DSN: What advice would you give an executive at a young direct selling company to help them achieve strong, sustained growth?

TH: The measure of success is not whether you can reach $100 million in sales. The measure of success is whether you can sustain growth. Many startups rely on the notion of their company being a “ground floor” opportunity. But to me the measure of success is whether a company can sustain growth after it’s been around for many years. The formula for doing that is simple in some ways and complex in others. It goes beyond being a “ground floor opportunity.”

DSN: Is there one basic principle that governs your leadership at Nu Skin?

TH: My leadership, and the leadership of all of us at Nu Skin, is based on our philosophy that we want to be a force for good throughout the world. It was the vision of our founders, and it continues to drive every aspect of the business today. It’s how we try to operate, and it permeates our culture in every way.

DSN: What’s one piece of advice that you’ve found especially useful?

TH: One bit of advice that has stuck with me perhaps like no other was the definition of leadership offered by Jim Collins at our recent DSA annual meeting. He defined leadership as “the art of getting people to want to do the things that must be done.” I think the definition hits the nail on the head. And it’s why leadership of a business is probably the most challenging job in the world. It’s one thing to dictate to people what to do. But real leadership is the ability to get people to want to do critical things. That’s when the magic happens. 

DSN: What do you like to do when you just want to relax?

TH: When I need relief from the daily pressures I usually do one of a few things: read a book, work on my really bad golf game, or play the ukulele. The uke works best because it requires total focus. It’s a good way to escape for a few minutes.

August 25, 2014

World News

Epicure Launches ‘Good Food. Real Fast.’ Movement

What did you eat for lunch? Who grew that food? Did you prepare it yourself? How far did it travel to reach your plate? Those are the kinds of questions Epicure Selections, a Canadian food and cookware company, is posing through its newly launched Good Food. Real Fast.™ movement.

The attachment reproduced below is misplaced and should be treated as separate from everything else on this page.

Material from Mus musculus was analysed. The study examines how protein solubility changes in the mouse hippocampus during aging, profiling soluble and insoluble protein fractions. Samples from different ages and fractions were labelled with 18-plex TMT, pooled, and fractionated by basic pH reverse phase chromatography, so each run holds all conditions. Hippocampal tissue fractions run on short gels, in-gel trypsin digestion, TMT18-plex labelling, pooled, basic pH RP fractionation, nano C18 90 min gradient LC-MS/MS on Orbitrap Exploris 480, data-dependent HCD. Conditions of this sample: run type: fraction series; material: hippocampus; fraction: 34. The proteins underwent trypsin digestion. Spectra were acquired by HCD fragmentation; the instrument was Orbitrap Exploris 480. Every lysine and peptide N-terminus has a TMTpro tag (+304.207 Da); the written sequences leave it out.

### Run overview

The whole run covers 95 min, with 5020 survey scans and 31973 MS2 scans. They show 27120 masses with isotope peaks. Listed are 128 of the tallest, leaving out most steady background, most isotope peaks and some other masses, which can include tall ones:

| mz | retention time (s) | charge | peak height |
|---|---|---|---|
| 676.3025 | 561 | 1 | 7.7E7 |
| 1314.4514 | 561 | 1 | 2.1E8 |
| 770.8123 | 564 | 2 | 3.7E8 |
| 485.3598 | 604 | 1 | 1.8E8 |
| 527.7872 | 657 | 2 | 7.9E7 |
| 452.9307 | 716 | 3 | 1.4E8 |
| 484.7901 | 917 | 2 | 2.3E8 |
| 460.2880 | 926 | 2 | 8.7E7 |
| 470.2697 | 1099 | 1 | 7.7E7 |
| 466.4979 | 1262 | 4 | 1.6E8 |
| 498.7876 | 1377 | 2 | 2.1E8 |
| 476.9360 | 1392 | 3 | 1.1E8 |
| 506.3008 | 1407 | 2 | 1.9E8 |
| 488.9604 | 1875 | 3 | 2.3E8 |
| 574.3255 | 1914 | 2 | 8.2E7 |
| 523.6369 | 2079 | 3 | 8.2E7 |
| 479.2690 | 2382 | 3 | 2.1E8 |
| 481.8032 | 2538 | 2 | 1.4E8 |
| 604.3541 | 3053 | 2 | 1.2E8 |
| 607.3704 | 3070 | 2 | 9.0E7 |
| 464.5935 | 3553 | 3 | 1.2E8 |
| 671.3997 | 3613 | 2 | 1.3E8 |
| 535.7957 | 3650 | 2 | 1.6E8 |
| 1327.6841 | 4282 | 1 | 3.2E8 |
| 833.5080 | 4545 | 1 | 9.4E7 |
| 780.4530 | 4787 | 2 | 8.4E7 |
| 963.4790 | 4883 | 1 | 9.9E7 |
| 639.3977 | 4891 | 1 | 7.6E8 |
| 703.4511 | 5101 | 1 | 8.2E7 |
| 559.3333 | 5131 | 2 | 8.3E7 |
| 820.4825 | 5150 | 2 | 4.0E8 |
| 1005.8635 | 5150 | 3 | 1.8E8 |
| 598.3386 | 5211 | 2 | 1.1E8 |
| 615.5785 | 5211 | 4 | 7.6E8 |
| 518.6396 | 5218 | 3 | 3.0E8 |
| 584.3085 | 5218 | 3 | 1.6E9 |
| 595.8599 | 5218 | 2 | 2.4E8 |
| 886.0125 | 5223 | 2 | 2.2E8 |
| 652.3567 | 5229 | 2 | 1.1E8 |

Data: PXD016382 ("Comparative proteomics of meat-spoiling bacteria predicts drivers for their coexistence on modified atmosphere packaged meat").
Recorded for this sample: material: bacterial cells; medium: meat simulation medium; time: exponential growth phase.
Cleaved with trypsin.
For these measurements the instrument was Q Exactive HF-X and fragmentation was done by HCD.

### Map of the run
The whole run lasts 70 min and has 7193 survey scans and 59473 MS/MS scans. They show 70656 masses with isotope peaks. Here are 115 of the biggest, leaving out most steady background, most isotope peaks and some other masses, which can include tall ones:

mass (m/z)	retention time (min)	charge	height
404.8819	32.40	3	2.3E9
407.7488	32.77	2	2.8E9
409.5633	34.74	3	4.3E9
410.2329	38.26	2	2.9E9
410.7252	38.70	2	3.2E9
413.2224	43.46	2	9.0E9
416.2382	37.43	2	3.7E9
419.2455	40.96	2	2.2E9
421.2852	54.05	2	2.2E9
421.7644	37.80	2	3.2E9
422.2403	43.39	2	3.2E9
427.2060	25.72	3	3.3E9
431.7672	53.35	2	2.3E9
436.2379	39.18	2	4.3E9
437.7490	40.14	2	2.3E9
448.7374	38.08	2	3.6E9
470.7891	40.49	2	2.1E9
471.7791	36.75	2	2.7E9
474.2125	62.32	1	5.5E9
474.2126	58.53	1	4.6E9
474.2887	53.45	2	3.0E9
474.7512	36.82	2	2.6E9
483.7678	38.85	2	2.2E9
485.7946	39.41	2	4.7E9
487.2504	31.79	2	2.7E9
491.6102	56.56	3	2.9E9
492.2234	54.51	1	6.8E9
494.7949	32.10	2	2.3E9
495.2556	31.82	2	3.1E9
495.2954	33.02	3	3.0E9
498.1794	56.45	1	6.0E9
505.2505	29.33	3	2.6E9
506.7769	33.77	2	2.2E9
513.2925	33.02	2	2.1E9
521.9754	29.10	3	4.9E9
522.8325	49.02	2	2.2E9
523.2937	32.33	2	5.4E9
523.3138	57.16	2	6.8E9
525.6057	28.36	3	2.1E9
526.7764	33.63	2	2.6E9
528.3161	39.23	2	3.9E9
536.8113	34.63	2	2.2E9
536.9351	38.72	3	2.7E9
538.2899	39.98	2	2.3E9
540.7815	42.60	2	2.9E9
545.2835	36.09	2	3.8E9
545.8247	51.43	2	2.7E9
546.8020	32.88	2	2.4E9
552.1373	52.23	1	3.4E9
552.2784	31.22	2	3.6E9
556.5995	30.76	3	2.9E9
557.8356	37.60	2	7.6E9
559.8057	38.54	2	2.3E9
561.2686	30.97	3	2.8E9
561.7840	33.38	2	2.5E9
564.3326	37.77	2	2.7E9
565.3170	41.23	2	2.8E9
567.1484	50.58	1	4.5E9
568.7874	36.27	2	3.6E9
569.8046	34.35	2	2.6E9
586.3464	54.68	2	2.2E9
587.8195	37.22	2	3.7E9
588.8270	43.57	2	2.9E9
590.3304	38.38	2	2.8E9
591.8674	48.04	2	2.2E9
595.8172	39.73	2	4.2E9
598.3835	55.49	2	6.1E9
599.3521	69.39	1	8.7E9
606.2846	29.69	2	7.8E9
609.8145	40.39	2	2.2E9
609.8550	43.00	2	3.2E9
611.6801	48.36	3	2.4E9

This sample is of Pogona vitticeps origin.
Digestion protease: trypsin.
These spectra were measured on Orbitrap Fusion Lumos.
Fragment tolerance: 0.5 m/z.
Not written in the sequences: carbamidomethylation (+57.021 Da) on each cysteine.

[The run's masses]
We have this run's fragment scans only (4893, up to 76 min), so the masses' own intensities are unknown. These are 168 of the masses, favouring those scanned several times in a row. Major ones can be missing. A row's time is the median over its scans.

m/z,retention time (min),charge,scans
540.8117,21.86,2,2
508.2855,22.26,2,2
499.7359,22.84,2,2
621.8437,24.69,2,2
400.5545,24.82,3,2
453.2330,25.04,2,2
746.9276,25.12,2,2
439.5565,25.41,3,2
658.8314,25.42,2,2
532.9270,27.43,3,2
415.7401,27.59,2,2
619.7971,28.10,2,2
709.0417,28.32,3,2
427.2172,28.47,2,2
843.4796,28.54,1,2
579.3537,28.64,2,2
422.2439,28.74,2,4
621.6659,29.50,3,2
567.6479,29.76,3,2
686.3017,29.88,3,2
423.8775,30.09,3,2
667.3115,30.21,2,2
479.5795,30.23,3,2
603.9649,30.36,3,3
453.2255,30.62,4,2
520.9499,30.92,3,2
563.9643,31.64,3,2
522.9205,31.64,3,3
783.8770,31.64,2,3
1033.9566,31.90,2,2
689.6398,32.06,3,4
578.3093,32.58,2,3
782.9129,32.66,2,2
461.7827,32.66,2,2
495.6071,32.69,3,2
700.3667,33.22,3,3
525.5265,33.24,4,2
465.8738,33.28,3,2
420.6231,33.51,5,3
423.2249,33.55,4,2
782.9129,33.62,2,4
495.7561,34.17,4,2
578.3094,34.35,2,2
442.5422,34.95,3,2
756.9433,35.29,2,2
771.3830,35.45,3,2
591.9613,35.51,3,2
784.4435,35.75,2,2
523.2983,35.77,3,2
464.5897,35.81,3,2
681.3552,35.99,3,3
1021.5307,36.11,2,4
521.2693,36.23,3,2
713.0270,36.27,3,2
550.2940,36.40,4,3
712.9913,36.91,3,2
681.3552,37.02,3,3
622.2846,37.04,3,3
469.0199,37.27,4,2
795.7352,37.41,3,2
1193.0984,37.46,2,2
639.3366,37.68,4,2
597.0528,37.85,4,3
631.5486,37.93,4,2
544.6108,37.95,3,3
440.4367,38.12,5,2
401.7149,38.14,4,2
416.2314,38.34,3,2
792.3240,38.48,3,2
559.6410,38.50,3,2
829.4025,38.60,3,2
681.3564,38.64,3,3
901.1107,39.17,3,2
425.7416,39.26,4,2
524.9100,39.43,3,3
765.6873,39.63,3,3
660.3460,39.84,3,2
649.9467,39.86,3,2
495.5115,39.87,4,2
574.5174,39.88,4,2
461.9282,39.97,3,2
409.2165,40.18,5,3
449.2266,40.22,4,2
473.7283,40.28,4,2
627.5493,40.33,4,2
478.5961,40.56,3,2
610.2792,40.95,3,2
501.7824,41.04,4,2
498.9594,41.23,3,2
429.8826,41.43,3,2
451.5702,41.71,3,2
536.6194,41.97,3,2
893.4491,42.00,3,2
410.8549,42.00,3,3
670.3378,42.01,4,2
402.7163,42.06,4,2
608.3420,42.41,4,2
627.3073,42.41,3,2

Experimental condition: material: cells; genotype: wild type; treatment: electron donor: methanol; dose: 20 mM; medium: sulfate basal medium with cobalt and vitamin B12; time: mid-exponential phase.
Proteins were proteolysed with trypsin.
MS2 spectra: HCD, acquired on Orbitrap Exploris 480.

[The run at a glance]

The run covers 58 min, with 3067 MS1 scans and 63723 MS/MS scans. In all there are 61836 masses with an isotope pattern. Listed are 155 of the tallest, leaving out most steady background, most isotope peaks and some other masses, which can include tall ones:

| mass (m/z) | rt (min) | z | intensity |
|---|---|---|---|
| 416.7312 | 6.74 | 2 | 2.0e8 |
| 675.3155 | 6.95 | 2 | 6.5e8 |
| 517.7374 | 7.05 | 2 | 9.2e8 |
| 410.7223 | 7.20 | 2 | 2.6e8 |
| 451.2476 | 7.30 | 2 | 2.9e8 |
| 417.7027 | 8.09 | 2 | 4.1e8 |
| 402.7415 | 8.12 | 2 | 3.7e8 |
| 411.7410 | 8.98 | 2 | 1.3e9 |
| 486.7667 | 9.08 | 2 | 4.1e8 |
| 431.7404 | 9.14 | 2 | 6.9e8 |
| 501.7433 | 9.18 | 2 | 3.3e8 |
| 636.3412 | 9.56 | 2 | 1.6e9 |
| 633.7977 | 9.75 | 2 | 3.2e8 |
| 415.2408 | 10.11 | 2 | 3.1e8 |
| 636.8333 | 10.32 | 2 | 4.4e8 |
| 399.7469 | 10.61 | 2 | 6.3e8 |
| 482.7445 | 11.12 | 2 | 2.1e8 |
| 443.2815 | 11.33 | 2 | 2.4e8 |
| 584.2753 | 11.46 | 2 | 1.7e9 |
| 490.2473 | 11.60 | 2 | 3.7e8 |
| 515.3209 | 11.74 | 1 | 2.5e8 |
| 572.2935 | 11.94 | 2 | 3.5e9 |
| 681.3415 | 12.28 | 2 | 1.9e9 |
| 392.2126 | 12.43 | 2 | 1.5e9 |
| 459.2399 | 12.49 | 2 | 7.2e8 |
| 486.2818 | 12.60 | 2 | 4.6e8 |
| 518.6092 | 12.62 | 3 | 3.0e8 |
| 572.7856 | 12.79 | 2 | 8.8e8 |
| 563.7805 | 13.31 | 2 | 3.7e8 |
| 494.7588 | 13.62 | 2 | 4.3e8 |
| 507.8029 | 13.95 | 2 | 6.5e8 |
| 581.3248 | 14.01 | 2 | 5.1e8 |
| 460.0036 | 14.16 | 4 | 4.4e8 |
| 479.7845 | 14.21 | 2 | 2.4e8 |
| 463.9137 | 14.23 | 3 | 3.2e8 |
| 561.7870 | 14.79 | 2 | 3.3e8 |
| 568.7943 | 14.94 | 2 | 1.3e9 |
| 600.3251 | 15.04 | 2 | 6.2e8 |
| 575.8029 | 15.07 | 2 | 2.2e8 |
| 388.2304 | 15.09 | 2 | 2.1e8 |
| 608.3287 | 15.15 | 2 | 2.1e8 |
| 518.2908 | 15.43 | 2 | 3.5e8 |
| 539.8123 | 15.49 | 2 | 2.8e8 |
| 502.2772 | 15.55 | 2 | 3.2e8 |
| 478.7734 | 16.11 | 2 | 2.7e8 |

The movement encourages individuals—even those who think they don’t have the time or the kitchen savvy—to cook and eat real food. To simplify mealtimes without compromising on health or taste, Epicure has created a website dedicated to recipes, quick meal ideas, cooking tips and expert advice. The Good Food. Real Fast. community can also contribute ideas and inspiration by tagging social media posts with #goodfoodrealfast.

This is a critical time to change the way the world thinks about food, says Epicure CEO Amelia Warren. “We want to dispel the myth that cooking is hard and time consuming. To be healthy, you have to cook. We want to show you how easy, quick and delicious healthy, real food can be.”

Good Food. Real Fast. is a an extension of Epicure’s philosophy and product offerings, which include seasonings, sauces, condiments, meal shortcuts and timesaving cookware. The company participates in the Non-GMO Project and emphasizes clean eating, with no added MSG, fillers, or artificial flavors or colors. For each person who signs on to the Good Food. Real Fast. movement, Epicure has pledged to donate $1 to the Epicure Foundation, which supports grassroots food initiatives across Canada.

August 22, 2014

U.S. News

4Life Bolsters Scientific Research with Auburn University Partnership

A new partnership between wellness company 4Life Research and Auburn University will advance academic studies on the safety and effectiveness of 4Life products. The company recently made a $100,000 gift in support of The Molecular and Applied Sciences Laboratory in Auburn’s School of Kinesiology.

The research will range from specific ingredients and how they affect physiological systems, to safety studies and new ingredient discovery. 4Life has developed a product line based upon its trademark Transferceutical Science, which supports the immune system in remembering and responding to potential health threats.

“Companies are always looking for ways to generate scientific credibility in their research, and this is an area where 4Life is truly committed,” said Vice President of Communications Calvin Jolley.

4Life has collaborated with a number of universities in the past, but the Auburn partnership is by far the most significant. The company’s willingness to invest resources in academic research was a major draw for Chief Scientific Officer Chris Lockwood, Ph.D., CSCS, who joined 4Life last year.